These connections that I am making are vital for a proper understanding of Isaiah and fairly important for the larger picture of evangelical theology. As Oswalt points out, in the earlier chapters of the book, despite the corruptions and fears of the house of David in Isaiah’s historical time (7:2, 13), it still was described, “as the child, the shoot of Jesse, through whom God’s kingdom is to be established.” Then in chapters 40-55, which we are just finishing up, we have seen that the divine Servant is the one who is to fulfill those messianic hopes. For example, 42:1-4 reads in part, “Here is my servant, whom I uphold . . . I have put my spirit upon him; he will bring forth justice to the nations . . . He will not grow faint or be crushed until he has established justice in the earth.” Then 49:6-9 says in part, “It is too small a thing for you to be my servant to restore the tribes of Jacob and bring back those of Israel I have kept. I will also make you a light for the Gentiles, that you may bring my salvation to the ends of the earth . . . I will keep you and will make you a to be a covenant for the people . . . to say to the captives, ‘Come out,’ and to say to those in darkness, ‘Be free!’” (NIV).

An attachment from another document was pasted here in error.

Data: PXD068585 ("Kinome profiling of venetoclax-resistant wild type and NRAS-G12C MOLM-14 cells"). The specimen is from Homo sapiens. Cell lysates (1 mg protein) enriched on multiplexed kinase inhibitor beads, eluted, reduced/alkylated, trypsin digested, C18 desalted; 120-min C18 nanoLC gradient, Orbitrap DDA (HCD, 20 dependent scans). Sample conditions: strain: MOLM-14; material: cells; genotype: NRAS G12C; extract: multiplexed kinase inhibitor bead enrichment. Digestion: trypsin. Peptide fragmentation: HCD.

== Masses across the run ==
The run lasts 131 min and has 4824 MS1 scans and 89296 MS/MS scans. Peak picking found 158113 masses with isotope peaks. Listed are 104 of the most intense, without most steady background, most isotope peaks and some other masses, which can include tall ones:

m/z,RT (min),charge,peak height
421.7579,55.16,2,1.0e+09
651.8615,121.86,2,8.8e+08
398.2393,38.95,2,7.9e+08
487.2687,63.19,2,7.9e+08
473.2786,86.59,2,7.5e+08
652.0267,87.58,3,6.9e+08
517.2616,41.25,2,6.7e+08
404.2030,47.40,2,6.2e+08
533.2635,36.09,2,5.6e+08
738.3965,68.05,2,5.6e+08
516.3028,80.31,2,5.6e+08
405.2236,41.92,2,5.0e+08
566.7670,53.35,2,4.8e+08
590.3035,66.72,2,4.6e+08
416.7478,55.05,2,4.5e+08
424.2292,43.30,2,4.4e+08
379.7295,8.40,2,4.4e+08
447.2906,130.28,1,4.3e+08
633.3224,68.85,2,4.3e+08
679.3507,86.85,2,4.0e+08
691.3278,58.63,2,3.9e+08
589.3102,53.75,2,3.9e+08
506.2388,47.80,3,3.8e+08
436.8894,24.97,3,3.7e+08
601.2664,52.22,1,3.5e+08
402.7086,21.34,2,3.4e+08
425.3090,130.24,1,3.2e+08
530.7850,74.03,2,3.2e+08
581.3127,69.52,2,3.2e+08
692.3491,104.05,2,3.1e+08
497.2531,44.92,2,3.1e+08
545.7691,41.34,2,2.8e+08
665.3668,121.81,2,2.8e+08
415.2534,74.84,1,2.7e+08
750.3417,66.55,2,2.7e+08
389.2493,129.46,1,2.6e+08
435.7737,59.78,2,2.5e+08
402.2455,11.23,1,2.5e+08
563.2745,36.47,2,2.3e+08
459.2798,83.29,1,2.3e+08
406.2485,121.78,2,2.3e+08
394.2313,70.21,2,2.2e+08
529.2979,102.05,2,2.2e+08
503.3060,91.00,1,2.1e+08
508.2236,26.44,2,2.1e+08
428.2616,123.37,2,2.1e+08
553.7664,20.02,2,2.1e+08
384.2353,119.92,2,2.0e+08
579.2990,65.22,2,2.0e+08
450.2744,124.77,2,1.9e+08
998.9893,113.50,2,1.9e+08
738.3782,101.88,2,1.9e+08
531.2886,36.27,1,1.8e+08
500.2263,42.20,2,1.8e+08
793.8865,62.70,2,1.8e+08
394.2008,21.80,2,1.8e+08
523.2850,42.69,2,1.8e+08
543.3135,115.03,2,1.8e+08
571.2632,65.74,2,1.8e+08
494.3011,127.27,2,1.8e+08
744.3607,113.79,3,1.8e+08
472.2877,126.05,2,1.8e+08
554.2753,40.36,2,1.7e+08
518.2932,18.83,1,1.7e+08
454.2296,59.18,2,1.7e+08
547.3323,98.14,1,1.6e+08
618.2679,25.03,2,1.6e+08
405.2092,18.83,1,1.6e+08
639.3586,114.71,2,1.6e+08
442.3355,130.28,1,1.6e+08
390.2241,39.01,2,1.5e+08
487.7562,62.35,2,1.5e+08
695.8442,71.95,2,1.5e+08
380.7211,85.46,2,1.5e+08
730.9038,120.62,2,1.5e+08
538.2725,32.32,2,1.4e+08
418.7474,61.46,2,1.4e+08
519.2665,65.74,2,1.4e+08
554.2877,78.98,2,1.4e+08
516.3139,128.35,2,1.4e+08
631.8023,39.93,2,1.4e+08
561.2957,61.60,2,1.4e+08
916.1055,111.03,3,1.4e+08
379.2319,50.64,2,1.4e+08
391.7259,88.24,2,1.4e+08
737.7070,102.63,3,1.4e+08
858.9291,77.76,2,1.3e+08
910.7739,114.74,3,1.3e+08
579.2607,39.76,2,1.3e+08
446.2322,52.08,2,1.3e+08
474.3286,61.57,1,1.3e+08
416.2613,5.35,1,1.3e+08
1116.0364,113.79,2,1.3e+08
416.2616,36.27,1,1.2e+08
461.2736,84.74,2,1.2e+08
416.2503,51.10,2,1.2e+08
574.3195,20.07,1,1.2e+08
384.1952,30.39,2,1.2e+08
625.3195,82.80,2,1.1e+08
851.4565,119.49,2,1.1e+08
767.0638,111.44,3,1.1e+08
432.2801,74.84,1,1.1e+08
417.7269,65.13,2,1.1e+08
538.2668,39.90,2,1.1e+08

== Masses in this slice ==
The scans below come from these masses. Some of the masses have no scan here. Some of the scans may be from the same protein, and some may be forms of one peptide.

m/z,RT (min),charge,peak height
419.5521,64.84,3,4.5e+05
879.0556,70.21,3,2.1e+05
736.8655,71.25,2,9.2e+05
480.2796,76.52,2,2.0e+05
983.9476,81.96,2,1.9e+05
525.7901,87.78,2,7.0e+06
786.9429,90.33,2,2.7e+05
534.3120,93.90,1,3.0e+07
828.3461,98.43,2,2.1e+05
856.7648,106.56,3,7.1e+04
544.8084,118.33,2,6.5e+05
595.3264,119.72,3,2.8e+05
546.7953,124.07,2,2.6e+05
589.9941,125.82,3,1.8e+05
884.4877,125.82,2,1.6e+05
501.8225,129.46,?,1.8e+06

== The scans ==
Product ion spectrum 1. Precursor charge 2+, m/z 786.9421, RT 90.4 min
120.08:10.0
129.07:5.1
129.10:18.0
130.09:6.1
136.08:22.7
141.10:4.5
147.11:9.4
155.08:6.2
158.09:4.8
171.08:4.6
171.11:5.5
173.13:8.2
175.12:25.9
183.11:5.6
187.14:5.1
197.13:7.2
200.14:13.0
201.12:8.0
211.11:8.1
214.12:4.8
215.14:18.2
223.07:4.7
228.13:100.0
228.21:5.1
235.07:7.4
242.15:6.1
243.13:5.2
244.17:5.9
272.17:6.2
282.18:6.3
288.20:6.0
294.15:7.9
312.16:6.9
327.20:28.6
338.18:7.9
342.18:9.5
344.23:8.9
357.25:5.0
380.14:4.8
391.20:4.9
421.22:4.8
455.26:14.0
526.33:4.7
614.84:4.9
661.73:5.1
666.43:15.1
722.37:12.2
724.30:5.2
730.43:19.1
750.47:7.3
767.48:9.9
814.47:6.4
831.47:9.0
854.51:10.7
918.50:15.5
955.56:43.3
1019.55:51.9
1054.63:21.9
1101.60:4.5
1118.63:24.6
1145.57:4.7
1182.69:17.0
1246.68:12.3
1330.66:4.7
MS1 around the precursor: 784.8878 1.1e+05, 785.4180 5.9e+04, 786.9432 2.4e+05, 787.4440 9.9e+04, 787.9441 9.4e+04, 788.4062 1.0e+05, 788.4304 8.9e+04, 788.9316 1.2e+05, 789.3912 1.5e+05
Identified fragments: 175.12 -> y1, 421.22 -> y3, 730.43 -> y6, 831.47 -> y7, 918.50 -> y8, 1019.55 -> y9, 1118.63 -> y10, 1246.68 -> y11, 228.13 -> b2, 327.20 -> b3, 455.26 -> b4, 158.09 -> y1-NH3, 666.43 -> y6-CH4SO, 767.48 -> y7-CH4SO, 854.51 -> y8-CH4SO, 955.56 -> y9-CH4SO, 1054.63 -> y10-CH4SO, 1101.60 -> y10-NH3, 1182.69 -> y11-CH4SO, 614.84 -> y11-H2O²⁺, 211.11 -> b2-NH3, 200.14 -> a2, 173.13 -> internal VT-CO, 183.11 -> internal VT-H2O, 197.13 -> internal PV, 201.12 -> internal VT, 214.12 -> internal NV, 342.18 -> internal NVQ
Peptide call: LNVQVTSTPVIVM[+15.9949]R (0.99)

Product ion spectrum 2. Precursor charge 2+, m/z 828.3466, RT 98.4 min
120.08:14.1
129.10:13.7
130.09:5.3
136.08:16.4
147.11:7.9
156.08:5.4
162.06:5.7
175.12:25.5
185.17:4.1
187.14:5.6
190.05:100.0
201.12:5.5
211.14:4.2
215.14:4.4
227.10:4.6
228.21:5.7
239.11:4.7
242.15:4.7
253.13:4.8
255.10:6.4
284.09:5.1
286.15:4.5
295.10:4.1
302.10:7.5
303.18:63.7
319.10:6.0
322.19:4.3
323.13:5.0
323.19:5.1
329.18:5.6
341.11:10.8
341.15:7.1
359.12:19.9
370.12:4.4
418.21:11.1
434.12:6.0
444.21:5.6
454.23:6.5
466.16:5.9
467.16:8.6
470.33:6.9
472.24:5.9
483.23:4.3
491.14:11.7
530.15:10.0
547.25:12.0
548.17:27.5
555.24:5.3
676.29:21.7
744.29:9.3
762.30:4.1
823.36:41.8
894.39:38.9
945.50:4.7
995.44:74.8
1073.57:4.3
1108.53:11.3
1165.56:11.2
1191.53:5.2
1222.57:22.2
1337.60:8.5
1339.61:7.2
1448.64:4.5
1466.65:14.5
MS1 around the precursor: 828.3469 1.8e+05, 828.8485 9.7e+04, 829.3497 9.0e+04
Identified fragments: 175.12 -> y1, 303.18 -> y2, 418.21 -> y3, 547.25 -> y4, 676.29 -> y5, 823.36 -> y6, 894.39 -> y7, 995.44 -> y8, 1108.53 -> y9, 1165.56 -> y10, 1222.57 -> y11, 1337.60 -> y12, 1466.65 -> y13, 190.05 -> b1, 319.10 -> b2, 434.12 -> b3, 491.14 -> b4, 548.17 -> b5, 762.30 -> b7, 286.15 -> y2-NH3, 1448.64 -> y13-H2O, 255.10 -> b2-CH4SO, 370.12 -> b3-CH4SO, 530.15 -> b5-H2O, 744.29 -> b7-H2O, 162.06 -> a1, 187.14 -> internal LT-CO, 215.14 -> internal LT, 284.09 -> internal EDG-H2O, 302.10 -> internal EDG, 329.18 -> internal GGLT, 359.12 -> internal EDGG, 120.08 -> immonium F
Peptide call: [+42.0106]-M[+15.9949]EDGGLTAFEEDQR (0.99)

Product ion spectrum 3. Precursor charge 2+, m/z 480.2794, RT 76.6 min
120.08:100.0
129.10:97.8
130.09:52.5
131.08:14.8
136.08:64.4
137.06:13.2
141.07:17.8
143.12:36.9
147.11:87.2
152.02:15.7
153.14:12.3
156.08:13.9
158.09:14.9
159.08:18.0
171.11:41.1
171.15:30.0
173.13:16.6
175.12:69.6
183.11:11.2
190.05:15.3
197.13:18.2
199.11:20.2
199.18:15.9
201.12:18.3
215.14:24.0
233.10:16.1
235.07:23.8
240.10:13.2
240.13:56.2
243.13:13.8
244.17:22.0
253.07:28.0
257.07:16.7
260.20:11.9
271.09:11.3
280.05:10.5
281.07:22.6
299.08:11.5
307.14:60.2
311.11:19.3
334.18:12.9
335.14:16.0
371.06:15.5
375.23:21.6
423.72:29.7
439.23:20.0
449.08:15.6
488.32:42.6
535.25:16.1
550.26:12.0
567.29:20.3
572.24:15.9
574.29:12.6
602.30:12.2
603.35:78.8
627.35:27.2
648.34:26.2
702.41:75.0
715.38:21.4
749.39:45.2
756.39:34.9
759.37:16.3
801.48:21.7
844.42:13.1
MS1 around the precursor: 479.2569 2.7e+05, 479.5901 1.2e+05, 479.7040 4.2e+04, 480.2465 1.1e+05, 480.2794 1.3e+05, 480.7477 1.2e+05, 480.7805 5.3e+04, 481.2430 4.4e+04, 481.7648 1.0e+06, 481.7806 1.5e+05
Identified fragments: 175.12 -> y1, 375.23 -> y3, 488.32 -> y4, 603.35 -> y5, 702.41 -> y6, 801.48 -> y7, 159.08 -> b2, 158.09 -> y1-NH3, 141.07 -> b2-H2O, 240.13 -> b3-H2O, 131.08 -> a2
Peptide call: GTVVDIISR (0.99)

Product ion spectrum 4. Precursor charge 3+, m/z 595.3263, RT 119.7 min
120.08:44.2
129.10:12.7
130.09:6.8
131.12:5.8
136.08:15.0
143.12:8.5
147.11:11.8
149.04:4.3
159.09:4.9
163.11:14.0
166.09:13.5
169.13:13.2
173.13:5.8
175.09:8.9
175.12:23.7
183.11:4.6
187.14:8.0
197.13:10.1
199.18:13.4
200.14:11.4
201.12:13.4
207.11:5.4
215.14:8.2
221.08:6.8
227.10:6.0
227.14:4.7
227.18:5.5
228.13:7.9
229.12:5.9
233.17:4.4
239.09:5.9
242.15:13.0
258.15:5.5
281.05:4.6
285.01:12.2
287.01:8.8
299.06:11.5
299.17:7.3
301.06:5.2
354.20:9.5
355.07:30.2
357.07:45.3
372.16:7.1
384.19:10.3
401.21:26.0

Moving on to 55:4-5, verse four clearly is speaking of about the historical David. David’s name is the last word of verse three; and then verse four begins, “I made him a witness.” The “him” is David. So Isaiah declares that the historical David was a witness to the power of God as Israel’s leader and commander.